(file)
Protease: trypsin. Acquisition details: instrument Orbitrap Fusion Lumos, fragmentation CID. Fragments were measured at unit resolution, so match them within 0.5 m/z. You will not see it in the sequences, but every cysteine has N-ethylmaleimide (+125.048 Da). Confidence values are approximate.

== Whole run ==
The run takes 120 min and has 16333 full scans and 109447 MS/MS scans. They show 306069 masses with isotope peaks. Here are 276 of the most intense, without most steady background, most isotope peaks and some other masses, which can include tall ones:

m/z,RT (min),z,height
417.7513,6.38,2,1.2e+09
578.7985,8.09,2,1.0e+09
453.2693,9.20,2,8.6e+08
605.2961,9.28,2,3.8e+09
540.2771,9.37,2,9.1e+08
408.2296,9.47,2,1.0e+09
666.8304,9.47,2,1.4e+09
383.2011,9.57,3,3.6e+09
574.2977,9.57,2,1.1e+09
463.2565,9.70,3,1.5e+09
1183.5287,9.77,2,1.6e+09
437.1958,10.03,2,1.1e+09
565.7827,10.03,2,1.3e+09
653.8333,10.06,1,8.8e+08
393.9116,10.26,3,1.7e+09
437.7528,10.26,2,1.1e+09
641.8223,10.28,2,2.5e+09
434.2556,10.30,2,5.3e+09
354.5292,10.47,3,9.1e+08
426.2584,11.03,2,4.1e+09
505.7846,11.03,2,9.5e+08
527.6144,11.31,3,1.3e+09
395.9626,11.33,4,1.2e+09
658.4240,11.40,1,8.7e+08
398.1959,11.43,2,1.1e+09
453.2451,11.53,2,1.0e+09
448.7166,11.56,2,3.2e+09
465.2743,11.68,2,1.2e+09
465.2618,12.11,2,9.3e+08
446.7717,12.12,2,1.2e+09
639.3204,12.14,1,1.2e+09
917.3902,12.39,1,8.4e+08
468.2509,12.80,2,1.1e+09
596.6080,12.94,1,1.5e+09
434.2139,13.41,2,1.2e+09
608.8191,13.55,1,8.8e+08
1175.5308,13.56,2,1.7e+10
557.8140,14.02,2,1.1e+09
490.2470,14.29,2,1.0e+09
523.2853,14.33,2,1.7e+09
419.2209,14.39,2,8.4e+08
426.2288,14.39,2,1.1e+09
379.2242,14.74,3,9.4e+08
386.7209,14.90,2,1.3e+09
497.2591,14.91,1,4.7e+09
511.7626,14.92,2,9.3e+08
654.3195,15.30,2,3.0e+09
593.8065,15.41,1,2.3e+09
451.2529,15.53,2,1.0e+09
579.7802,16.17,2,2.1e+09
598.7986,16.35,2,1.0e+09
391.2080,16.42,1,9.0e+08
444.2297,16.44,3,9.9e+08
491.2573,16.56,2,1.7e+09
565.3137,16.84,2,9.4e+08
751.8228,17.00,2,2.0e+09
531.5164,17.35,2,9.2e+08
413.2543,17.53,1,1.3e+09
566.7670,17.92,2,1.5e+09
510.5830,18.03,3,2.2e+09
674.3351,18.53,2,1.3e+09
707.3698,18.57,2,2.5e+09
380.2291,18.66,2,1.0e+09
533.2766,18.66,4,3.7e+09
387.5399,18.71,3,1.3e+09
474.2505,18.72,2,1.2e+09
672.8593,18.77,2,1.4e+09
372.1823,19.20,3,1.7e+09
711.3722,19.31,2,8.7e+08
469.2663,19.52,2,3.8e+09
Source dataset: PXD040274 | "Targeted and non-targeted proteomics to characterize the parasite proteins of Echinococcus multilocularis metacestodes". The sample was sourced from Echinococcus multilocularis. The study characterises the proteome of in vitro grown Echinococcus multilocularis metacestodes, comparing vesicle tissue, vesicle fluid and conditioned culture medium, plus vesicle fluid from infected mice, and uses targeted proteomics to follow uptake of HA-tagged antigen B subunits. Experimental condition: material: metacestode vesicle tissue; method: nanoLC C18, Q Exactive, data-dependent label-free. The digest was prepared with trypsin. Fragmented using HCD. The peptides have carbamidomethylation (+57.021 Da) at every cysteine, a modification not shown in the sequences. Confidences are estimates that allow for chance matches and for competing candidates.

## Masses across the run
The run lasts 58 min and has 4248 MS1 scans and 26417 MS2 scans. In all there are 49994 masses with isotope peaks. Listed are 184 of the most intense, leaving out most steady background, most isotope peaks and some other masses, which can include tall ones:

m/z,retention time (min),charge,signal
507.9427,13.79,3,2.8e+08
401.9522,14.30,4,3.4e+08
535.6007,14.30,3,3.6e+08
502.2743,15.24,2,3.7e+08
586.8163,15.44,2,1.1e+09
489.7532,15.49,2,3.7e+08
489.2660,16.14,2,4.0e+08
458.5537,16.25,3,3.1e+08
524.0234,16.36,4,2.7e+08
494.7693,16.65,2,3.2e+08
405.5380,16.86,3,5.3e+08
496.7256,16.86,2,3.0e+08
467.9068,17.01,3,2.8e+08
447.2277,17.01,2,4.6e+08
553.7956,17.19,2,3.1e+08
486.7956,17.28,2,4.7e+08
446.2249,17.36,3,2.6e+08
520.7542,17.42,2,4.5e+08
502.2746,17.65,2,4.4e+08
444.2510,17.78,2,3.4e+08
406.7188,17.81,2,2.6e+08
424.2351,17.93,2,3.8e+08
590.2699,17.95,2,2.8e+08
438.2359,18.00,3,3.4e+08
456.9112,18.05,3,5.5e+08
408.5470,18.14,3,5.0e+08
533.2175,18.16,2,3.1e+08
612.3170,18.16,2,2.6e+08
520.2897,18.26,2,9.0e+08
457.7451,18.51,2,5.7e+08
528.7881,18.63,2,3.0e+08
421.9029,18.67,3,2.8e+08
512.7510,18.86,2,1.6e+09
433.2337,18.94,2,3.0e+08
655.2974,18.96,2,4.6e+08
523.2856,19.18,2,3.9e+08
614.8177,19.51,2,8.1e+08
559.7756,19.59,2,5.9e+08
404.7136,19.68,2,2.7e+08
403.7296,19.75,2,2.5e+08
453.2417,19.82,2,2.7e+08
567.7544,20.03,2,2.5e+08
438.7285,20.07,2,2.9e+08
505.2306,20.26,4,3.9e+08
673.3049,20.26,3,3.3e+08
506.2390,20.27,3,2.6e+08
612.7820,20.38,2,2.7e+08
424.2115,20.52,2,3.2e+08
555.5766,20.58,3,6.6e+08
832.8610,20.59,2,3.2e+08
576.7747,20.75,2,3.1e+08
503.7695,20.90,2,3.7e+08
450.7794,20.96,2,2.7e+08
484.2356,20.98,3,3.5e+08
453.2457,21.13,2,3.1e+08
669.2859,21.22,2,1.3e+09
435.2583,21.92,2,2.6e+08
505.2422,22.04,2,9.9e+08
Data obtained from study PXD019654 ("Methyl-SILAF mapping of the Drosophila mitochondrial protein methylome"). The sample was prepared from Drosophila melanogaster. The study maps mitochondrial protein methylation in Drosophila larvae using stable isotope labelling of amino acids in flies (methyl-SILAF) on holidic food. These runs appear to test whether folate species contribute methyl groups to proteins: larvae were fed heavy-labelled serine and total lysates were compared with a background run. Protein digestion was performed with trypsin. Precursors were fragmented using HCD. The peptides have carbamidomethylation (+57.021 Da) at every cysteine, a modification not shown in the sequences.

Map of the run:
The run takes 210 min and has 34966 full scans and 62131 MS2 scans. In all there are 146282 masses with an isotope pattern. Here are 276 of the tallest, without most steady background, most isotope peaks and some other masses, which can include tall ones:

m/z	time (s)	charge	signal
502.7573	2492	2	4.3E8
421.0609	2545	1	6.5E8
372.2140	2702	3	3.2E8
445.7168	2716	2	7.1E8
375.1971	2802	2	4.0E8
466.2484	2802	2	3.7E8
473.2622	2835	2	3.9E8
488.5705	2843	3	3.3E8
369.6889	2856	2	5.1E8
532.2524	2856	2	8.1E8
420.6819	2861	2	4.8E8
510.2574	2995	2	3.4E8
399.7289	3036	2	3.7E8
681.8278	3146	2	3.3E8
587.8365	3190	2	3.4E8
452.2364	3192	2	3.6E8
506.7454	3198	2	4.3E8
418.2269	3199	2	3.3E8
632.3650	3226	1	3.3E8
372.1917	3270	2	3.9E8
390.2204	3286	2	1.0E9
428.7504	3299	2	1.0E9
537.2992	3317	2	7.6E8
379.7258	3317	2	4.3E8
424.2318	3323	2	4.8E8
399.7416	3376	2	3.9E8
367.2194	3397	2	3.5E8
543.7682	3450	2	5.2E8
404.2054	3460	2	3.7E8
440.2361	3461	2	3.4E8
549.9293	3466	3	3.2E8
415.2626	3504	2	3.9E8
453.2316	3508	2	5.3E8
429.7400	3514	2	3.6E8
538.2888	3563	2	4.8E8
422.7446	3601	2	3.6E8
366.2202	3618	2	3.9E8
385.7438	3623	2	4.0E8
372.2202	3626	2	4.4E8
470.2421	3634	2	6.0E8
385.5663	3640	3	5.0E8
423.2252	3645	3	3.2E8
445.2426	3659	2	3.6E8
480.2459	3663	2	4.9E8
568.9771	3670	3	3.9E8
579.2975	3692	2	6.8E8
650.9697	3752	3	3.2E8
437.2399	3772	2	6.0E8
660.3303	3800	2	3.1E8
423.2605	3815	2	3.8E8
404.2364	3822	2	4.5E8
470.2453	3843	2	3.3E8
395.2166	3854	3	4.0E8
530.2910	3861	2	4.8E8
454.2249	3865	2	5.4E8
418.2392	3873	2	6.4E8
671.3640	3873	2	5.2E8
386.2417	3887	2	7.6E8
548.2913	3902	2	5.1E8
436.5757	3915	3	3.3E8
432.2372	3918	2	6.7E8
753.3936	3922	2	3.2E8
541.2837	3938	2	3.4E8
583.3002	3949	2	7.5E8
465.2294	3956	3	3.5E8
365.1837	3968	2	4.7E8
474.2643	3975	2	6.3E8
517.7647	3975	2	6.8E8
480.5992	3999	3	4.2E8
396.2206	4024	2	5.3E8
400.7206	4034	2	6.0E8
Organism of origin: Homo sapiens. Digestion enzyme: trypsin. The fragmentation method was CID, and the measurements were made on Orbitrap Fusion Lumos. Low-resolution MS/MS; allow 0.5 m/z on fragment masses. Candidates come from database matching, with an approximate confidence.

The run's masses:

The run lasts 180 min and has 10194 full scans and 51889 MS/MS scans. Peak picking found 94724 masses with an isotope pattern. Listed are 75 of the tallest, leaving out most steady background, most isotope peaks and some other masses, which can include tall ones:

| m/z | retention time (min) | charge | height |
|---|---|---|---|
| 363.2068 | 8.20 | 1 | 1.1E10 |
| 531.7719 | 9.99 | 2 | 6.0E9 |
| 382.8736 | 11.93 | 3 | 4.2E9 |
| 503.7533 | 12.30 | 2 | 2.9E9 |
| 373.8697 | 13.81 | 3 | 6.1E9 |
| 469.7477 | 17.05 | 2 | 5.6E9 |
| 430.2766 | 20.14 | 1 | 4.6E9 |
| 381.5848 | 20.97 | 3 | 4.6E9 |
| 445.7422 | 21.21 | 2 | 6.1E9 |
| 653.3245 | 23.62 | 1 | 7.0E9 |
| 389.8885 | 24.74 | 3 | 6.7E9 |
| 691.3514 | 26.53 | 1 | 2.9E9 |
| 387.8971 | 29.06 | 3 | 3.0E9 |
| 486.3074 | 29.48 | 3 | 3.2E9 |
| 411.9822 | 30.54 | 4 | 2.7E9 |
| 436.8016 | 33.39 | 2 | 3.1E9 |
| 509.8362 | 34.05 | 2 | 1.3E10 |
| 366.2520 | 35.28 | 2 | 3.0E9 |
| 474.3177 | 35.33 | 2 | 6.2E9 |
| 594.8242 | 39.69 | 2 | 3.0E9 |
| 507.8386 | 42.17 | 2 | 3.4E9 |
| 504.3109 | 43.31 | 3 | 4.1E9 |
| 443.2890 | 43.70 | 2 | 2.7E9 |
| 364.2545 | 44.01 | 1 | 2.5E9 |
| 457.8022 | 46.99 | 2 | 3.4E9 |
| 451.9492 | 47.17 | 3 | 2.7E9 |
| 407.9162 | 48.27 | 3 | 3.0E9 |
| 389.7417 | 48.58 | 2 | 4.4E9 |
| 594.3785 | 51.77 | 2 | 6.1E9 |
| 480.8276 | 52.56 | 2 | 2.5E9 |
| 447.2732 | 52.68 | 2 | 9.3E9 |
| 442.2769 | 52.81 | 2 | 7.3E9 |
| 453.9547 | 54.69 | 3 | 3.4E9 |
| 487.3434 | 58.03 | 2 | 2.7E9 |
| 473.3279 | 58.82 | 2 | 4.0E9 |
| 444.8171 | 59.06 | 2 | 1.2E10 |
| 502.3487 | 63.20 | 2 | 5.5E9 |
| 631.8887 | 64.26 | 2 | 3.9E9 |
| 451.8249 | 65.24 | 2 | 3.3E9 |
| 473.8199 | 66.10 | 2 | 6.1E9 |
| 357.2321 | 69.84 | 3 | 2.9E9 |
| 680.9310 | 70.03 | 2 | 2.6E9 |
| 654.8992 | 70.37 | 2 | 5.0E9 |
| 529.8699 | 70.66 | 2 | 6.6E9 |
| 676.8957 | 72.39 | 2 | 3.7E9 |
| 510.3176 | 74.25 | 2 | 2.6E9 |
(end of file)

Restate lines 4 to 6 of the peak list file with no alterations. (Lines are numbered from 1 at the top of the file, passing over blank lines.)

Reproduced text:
m/z,RT (min),z,height
417.7513,6.38,2,1.2e+09
578.7985,8.09,2,1.0e+09